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Newsletter – Visceral – May 31, 2024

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Hello Book Bums families!

This week in the newsletter we share some ideas for summer fun as well as book recommendations and tips about the science of reading.

As the school year ends and life moves at a more relaxing pace, we wish you lots of time for reading, spending time with your favorite people, exploring, and adventuring. Let us know what your family is up to this summer!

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Word of the Week

visceral (vih-ser-ul) adjective/describing word - felt, or felt as if, deep in the body

She had a visceral reaction to the good news, wiggling and squealing with delight.

Literary Calendar

  • May 31 is the birthday of nineteenth century, American poet Walt Whitman.
  • He wrote in free verse without strict rhyme or structure, and his most famous and influential work is the collection Leaves of Grass.
  • Themes of his work include nature, democracy, and identity.

Walt Whitman is featured in the 1989 movie Dead Poets Society as one of Professor Keating's favorite poets.

Pause for Poetry

O Me! O Life!
by Walt Whitman

Oh me! Oh life! of the questions of these recurring,
Of the endless trains of the faithless, of cities fill’d with the foolish,
Of myself forever reproaching myself, (for who more foolish than I, and who more faithless?)
Of eyes that vainly crave the light, of the objects mean, of the struggle ever renew’d,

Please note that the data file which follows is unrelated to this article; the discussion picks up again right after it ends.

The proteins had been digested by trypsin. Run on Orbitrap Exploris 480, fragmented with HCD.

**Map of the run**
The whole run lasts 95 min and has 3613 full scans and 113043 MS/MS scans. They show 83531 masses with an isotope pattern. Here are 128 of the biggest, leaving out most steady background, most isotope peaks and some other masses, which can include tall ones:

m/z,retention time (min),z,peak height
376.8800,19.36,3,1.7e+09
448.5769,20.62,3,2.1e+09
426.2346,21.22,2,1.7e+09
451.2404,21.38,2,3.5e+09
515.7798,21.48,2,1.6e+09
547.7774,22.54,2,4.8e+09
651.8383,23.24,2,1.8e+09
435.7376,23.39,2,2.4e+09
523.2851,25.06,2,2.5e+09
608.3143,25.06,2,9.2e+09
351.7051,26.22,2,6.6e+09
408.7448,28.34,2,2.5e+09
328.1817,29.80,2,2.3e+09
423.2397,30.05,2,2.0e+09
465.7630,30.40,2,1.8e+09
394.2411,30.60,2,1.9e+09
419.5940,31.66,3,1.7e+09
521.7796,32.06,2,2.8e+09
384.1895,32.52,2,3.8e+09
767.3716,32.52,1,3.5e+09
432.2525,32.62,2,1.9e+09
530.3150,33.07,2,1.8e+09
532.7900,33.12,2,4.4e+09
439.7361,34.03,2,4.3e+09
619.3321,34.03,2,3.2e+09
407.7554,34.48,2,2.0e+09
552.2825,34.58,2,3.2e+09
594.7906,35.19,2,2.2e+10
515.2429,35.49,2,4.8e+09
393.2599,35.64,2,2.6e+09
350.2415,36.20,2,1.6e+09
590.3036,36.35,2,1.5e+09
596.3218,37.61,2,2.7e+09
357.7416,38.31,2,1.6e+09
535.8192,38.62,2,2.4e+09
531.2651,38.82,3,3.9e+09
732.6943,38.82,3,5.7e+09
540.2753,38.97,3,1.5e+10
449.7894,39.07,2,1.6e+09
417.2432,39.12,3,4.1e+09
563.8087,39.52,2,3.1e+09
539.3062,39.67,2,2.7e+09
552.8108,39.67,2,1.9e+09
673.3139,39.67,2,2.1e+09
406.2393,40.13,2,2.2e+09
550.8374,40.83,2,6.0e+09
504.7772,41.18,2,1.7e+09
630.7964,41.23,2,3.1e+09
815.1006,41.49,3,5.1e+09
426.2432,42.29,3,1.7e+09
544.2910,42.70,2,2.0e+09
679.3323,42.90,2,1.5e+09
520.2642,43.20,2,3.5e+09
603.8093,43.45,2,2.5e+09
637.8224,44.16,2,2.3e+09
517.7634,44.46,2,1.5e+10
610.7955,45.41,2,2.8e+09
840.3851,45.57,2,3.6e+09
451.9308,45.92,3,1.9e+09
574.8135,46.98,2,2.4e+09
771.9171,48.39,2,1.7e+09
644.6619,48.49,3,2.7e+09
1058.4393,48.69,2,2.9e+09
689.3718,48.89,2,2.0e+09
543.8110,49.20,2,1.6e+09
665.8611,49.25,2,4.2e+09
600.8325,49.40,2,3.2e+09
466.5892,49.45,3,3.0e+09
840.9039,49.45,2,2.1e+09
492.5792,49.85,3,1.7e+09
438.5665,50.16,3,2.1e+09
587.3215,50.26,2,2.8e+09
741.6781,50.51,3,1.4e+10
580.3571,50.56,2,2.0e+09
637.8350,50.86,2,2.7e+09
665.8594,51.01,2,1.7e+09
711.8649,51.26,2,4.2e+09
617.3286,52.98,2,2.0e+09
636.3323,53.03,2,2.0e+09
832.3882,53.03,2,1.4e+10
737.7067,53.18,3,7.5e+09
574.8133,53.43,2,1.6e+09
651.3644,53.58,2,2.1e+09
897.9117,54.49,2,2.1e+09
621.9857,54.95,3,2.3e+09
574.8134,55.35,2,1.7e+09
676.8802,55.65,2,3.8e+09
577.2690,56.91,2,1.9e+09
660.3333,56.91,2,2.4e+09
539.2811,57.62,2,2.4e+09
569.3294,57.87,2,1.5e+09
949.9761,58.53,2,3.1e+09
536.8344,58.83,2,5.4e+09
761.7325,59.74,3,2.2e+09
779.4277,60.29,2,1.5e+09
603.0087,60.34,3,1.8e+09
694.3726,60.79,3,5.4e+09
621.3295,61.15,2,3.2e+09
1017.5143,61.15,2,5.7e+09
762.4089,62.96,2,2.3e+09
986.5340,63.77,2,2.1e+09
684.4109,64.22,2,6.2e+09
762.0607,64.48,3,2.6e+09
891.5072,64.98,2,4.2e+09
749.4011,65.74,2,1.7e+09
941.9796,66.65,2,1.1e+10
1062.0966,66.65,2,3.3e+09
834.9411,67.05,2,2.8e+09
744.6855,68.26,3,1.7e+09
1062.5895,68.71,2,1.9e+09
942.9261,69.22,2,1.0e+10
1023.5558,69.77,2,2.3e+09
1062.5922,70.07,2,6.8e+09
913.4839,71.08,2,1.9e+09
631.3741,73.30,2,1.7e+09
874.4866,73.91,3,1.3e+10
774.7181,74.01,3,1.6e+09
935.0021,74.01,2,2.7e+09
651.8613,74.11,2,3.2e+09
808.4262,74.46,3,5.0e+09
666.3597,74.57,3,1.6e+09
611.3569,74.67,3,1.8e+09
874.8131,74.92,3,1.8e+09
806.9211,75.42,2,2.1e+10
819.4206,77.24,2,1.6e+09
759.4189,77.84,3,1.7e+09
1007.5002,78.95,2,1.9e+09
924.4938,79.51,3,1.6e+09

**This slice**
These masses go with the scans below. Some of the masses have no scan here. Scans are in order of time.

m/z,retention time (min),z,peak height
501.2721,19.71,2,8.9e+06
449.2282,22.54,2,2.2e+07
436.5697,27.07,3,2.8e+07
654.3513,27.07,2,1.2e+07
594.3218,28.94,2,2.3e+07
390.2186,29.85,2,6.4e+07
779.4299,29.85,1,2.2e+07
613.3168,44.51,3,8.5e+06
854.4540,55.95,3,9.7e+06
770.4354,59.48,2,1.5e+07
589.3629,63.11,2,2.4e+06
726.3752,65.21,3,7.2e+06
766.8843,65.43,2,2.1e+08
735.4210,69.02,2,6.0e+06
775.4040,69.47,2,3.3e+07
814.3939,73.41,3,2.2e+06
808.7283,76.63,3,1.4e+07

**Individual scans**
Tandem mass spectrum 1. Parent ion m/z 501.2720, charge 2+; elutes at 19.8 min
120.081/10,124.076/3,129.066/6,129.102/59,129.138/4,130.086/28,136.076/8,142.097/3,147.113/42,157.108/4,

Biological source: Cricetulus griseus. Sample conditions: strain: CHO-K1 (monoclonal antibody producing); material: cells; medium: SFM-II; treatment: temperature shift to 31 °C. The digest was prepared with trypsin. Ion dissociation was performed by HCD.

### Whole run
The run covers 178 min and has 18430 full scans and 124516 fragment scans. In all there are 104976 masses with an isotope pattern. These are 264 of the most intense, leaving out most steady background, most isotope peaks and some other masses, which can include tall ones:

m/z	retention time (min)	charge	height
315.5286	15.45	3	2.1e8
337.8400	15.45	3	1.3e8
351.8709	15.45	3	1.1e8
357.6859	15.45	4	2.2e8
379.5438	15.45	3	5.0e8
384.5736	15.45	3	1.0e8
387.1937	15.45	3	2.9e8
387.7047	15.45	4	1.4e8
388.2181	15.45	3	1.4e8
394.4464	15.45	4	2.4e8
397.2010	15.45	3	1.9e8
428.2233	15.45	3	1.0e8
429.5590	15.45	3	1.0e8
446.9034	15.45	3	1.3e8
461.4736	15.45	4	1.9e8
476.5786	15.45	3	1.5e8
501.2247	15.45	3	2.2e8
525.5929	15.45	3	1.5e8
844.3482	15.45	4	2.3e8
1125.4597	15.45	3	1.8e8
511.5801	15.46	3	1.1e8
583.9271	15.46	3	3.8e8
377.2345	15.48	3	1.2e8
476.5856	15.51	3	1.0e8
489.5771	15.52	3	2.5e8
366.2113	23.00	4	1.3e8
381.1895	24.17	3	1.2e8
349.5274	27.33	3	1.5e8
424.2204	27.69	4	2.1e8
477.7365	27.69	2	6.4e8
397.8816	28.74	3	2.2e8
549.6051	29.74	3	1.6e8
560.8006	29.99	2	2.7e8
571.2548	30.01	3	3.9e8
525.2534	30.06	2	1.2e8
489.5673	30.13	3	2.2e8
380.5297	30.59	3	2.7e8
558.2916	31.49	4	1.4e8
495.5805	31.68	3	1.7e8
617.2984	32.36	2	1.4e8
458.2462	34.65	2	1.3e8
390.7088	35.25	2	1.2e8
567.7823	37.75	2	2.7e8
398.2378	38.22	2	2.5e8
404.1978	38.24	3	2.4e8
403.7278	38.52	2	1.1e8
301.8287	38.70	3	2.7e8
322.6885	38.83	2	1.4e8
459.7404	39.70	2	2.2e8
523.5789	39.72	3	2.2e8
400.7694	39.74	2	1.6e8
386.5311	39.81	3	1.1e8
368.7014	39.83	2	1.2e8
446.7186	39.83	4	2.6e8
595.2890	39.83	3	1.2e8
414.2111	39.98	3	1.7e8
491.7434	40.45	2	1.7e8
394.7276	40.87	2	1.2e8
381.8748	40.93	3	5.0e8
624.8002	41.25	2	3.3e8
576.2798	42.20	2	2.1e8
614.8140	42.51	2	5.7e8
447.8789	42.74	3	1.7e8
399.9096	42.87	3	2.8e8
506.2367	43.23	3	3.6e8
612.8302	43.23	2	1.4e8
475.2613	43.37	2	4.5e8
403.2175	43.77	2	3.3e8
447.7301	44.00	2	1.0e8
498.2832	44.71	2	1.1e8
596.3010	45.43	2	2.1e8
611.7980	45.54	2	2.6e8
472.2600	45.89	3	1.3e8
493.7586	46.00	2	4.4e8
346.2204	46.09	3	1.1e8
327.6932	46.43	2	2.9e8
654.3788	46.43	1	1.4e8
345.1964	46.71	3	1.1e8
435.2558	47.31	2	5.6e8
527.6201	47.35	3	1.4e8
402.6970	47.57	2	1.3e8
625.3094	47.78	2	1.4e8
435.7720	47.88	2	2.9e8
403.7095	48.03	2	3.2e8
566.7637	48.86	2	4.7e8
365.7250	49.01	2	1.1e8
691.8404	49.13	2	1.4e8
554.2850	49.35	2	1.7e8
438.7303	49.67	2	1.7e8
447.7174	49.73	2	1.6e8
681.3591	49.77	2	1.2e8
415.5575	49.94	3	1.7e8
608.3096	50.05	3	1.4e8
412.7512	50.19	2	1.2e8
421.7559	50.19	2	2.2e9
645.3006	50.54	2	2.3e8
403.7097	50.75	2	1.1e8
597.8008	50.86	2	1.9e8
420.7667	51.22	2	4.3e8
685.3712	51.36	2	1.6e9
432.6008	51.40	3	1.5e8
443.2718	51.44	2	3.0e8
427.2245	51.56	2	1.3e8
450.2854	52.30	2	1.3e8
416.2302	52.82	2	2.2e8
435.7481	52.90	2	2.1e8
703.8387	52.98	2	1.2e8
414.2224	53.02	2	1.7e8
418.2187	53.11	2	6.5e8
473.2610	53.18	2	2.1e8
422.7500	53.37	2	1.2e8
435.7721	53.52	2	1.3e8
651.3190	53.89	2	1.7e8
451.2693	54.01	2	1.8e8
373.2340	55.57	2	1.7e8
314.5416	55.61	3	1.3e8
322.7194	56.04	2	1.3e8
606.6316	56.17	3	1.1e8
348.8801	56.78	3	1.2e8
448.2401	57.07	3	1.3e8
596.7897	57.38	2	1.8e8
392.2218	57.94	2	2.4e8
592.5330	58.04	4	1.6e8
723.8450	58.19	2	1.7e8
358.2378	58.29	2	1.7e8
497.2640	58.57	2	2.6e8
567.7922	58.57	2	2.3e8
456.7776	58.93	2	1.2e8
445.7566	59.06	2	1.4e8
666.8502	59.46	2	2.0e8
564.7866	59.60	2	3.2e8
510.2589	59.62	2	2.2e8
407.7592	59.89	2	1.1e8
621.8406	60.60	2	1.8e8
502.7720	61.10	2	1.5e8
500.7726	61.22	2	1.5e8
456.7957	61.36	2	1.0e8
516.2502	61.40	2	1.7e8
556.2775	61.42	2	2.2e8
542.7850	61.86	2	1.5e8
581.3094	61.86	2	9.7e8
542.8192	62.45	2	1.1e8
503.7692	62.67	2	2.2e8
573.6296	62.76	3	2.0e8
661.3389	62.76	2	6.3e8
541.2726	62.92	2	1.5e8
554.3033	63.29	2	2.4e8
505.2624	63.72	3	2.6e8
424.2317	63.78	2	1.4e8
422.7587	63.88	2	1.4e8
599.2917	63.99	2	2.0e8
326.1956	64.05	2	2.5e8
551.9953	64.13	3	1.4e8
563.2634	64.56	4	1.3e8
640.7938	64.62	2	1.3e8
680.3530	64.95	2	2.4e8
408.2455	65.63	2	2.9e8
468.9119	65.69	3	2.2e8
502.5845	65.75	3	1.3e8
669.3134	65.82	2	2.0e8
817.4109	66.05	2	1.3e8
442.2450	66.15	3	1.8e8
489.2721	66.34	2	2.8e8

Of the poor results of all, of the plodding and sordid crowds I see around me,
Of the empty and useless years of the rest, with the rest me intertwined,
The question, O me! so sad, recurring—What good amid these, O me, O life?

Answer.
That you are here—that life exists and identity,
That the powerful play goes on, and you may contribute a verse.

From our Bookshelves

swan thieves

This weeks book recommendation Swan Thieves by Elizabeth Kostova is one of those books with a certain gravitational pull to my heart. I believe this is the first book I’d noticed that visceral tug. I was perusing the book stacks at Costco, and there it was, sitting askew on a great mound of books, calling to me. Remember me? I walked right over, picked it up, and placed it onto my heart.

Sometimes we love books because they speak to us about us. Mirrors. Sometimes we love books because they provide insight about others. Windows. Sometimes we love books because they take us somewhere we’d never fathomed.

Because Swan Thieves explores the power of art, when we hosted the book club at the original Book Bums location, we invited a local artist, Chuck Marshall, to be our guest speaker. I’d purchased some sketch paper and pencils and that fun-to-play-with eraser putty to place as each attendee’s place setting thinking we’d get some interesting tips for sketching and, perhaps, learn to bring out our inner artists. We actually learned a lot about impressionistic art, a style of painting developed in France during the 19th century. This style includes small, visible, unblended brushstrokes that offer the bare impression of form and color.